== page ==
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In Focus

Documentaries celebrate independence at IFFBoston

“Edgar Allan Poe: Buried Alive” screens Saturday at the Brattle. Liane Brandon

Most documentaries are by definition independent films — just ask those who must scrape together the funding and find the resources and time to bring their latest obsession to the screen. So it makes sense that the 15th annual Independent Film Festival Boston (April 26–May 3) has programmed so many of them. Of the 54 features on the schedule, 29 are nonfiction, and many of those films involve subjects that are themselves models of independence; they are mavericks and outsiders, either by accident or inclination or both.

Of these outsiders, some exploit their deviations from the norm to create works of art and, in the process, achieve self-fulfillment if not social acceptance. The subject of local filmmaker Eric Stange’s insightful “Edgar Allan Poe: Buried Alive” (Saturday, 1:30 p.m. at the Brattle Theatre) endured many tragedies — his mother, stepmother, and first wife all died of “consumption,” as tuberculosis was then called. It didn’t help that he had inherited the family curse of alcoholism.


Though he died at 40 under mysterious circumstances, Poe managed to transform his obsessions, misfortunes, and self-destructiveness into stories and poems that renewed the gothic horror genre and invented the detective story. Stange interviews experts ranging from Poe descendant Harry Lee Poe to Robert Corman, whose Poe adaptations are among the best. He also inserts convincingly creepy dramatic recreations of scenes from the writer’s life (it looks like Poe spent his adult life in damp basements, as many of these reenactments are shot in places like Fort Independence in Boston Harbor) to illuminate and illustrate his tragedy and posthumous triumph.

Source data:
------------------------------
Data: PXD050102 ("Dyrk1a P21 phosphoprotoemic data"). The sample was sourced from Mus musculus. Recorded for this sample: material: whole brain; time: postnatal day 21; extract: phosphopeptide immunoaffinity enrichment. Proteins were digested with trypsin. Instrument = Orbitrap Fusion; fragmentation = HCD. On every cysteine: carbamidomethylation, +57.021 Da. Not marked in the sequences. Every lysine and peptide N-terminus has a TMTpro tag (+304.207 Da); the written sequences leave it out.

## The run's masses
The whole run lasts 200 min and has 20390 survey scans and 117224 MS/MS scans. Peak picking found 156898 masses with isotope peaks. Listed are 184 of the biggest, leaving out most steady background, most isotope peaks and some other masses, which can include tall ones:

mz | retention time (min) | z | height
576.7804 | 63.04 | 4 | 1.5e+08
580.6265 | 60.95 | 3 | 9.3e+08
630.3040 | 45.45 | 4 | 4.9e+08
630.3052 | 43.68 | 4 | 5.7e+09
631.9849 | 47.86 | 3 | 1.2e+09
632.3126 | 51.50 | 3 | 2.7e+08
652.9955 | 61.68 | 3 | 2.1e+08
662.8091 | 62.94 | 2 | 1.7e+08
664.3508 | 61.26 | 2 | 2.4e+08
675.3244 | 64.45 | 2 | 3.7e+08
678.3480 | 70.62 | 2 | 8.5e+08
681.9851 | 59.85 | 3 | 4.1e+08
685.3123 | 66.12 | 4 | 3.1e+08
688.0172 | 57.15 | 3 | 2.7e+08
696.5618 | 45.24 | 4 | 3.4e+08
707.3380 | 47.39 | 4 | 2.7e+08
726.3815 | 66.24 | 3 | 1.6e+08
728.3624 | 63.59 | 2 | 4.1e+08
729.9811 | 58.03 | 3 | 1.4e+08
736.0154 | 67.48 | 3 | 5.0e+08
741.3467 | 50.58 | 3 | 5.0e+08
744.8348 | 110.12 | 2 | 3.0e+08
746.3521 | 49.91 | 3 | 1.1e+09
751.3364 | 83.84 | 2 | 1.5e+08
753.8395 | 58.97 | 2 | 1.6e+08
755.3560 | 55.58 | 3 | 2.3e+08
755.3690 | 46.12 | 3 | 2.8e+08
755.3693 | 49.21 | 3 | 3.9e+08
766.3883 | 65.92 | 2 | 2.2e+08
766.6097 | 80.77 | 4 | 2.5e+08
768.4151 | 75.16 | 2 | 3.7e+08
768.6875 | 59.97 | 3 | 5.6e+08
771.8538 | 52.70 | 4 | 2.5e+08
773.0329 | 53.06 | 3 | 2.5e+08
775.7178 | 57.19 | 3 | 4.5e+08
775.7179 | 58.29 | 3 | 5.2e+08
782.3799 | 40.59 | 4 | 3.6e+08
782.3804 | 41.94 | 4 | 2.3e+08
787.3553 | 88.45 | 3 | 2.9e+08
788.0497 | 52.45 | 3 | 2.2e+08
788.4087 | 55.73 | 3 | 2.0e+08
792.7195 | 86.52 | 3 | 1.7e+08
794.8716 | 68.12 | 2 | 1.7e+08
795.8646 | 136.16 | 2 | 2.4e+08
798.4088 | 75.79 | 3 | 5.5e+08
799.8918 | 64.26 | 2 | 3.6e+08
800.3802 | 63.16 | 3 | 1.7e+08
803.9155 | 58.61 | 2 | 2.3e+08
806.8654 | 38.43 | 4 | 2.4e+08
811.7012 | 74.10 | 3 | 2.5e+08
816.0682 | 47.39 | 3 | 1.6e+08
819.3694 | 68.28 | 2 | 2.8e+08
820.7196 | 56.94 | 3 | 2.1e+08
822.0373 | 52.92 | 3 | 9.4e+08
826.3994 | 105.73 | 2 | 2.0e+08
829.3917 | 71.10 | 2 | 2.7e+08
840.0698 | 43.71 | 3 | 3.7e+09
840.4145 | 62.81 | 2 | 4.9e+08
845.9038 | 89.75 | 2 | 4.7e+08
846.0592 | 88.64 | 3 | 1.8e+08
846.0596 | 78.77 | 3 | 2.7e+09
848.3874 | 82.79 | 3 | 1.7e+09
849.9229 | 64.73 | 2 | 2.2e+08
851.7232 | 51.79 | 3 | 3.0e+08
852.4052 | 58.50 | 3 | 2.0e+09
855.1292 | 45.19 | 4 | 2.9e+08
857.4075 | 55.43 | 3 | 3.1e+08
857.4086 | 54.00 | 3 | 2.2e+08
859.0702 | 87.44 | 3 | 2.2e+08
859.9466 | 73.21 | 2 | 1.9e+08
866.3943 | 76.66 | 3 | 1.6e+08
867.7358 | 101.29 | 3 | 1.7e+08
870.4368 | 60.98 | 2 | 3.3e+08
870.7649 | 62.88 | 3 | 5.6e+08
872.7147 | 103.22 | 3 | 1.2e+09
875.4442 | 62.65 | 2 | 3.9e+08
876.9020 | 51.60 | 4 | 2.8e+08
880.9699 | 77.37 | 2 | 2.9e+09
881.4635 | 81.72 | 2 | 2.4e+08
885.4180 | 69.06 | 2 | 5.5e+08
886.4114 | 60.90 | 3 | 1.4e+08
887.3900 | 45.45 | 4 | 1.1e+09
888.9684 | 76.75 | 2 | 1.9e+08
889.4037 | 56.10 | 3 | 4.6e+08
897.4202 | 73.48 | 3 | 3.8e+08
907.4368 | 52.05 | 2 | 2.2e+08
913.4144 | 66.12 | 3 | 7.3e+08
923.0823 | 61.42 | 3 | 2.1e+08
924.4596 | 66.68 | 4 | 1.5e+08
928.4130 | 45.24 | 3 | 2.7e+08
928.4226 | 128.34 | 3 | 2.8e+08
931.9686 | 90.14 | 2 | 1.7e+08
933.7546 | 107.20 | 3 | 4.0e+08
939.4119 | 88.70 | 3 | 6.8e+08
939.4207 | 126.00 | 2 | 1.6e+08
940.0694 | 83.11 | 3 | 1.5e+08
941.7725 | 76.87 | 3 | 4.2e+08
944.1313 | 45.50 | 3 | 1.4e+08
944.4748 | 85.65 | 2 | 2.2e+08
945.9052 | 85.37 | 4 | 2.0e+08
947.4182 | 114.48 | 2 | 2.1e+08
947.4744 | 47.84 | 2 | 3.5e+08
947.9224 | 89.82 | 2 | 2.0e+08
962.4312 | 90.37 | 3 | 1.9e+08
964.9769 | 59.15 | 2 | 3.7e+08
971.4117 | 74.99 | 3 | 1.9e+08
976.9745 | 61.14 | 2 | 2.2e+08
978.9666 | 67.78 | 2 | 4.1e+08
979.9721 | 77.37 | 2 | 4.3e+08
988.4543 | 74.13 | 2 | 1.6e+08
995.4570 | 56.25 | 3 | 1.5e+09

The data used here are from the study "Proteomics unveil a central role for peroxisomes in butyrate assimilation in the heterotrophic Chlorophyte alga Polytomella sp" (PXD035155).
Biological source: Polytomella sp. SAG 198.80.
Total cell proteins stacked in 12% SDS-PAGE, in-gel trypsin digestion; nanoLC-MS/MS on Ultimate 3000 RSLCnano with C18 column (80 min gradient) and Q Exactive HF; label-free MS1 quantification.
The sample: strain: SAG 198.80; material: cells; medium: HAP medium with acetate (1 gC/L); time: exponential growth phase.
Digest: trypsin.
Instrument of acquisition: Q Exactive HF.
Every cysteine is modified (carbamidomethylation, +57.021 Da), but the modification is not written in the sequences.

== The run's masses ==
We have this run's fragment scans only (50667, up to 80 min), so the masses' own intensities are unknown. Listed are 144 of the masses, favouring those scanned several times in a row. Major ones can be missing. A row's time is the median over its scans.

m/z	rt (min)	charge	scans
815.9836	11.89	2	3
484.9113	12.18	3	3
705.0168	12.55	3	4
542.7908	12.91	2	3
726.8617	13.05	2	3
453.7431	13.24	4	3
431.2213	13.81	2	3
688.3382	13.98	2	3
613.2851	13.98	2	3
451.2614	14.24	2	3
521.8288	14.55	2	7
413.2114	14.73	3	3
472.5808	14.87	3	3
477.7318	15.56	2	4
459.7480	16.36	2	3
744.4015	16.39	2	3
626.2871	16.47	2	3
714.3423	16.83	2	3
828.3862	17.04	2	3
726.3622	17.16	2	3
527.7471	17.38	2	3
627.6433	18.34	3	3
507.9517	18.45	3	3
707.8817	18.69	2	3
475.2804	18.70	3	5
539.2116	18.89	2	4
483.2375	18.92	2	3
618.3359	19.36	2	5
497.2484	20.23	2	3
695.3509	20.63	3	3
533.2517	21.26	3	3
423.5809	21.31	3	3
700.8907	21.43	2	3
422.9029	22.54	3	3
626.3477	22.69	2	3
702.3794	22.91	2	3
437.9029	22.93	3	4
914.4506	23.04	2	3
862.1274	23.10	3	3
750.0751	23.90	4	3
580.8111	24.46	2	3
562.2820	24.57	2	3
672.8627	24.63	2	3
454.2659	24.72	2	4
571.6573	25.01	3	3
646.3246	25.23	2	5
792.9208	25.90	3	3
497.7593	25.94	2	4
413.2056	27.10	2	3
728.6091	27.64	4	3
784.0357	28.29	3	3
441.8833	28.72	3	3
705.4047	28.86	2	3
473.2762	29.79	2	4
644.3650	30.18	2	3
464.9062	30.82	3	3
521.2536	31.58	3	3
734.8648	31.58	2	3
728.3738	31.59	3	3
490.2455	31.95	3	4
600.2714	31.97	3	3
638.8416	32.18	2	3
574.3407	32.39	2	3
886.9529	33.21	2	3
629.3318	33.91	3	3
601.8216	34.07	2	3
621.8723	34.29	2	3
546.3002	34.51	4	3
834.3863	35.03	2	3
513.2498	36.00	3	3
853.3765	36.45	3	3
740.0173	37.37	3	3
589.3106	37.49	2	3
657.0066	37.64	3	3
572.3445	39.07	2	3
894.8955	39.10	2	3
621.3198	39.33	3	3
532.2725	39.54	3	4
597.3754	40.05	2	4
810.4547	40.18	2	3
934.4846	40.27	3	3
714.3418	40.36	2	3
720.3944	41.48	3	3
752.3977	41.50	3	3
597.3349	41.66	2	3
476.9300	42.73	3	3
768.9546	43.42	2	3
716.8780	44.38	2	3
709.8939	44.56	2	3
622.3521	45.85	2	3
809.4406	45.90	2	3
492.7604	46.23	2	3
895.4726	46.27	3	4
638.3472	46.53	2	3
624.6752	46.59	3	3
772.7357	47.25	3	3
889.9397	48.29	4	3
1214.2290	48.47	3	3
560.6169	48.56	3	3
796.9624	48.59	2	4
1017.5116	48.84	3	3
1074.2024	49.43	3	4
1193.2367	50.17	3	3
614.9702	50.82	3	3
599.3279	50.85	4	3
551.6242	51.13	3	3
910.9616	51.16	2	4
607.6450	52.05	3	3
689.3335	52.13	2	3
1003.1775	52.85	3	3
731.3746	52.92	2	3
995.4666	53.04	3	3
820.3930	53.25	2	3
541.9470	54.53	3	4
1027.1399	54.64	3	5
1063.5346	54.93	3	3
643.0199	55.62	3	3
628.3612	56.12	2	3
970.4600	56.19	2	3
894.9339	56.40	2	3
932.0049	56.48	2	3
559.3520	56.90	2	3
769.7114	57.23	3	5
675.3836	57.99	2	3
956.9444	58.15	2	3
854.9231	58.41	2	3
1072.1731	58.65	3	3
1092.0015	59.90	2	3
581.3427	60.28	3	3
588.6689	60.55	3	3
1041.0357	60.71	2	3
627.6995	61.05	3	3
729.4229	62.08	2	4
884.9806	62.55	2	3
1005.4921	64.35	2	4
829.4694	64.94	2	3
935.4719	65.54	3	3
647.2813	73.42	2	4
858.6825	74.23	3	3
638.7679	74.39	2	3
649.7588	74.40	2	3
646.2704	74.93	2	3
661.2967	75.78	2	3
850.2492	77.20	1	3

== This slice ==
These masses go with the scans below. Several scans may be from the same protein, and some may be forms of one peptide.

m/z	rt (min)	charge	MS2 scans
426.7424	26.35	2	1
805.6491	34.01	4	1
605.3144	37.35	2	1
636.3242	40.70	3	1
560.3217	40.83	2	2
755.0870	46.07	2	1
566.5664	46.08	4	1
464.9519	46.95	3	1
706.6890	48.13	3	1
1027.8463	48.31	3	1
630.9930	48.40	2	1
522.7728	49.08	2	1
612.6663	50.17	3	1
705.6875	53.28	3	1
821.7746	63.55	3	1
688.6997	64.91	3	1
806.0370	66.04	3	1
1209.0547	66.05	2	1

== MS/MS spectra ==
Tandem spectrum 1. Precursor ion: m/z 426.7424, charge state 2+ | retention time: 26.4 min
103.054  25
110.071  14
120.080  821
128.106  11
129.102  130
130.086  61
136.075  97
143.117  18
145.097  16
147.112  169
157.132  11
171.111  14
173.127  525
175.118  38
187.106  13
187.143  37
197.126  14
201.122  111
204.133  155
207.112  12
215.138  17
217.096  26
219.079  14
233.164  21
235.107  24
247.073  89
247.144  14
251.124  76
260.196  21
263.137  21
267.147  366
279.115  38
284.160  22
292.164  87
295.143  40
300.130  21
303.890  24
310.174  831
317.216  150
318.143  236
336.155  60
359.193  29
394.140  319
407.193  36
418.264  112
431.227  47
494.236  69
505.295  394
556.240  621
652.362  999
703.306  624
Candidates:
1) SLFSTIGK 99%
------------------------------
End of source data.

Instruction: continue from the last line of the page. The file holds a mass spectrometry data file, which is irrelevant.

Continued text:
Local documentarian Robin Berghaus’s inspiring, heartbreaking, and sometimes hilarious “Stumped” (Wednesday, 7:30 p.m. at the Somerville Theatre) takes up the traumatic tale of filmmaker and teacher Will Lautzenheiser, who was just beginning his career when all his limbs were amputated to save his life from a rare infection.


Lautzenheiser’s response? Stand-up (yes, he makes a joke about that) comedy. He takes his act to Improv Boston and quickly eases the audience’s discomfort about his situation into laughter with his dead-pan, hilarious routines. After he agrees to undergo revolutionary double arm transplantation surgery at Brigham and Women’s Hospital, the doubts and ordeal put his sense of humor to the test.

Luke Korem’s documentary “Dealt” (Saturday, 7 p.m. at the Somerville Theatre) concerns another disabled person who excelled in show business. But unlike Lautzenheiser, Richard Turner refused to acknowledge his disability, lest it define his accomplishments. Turner found his medium in card tricks, and through his acute tactile sensitivity and obsessive work ethic (he practices 18 hours a day, and his wife caught him once doing a one-handed shuffle while they were making love) he developed a skill that became legendary.

He never liked it when, after a dazzling performance, someone would invariably point out how a blind person (a characterization he hated) could pull off such feats. His pride verged on denial and vanity. He refused to learn braille, use a cane, or get a guide dog. Instead, he relied increasingly on family members to pick up the slack, which strained his relationships.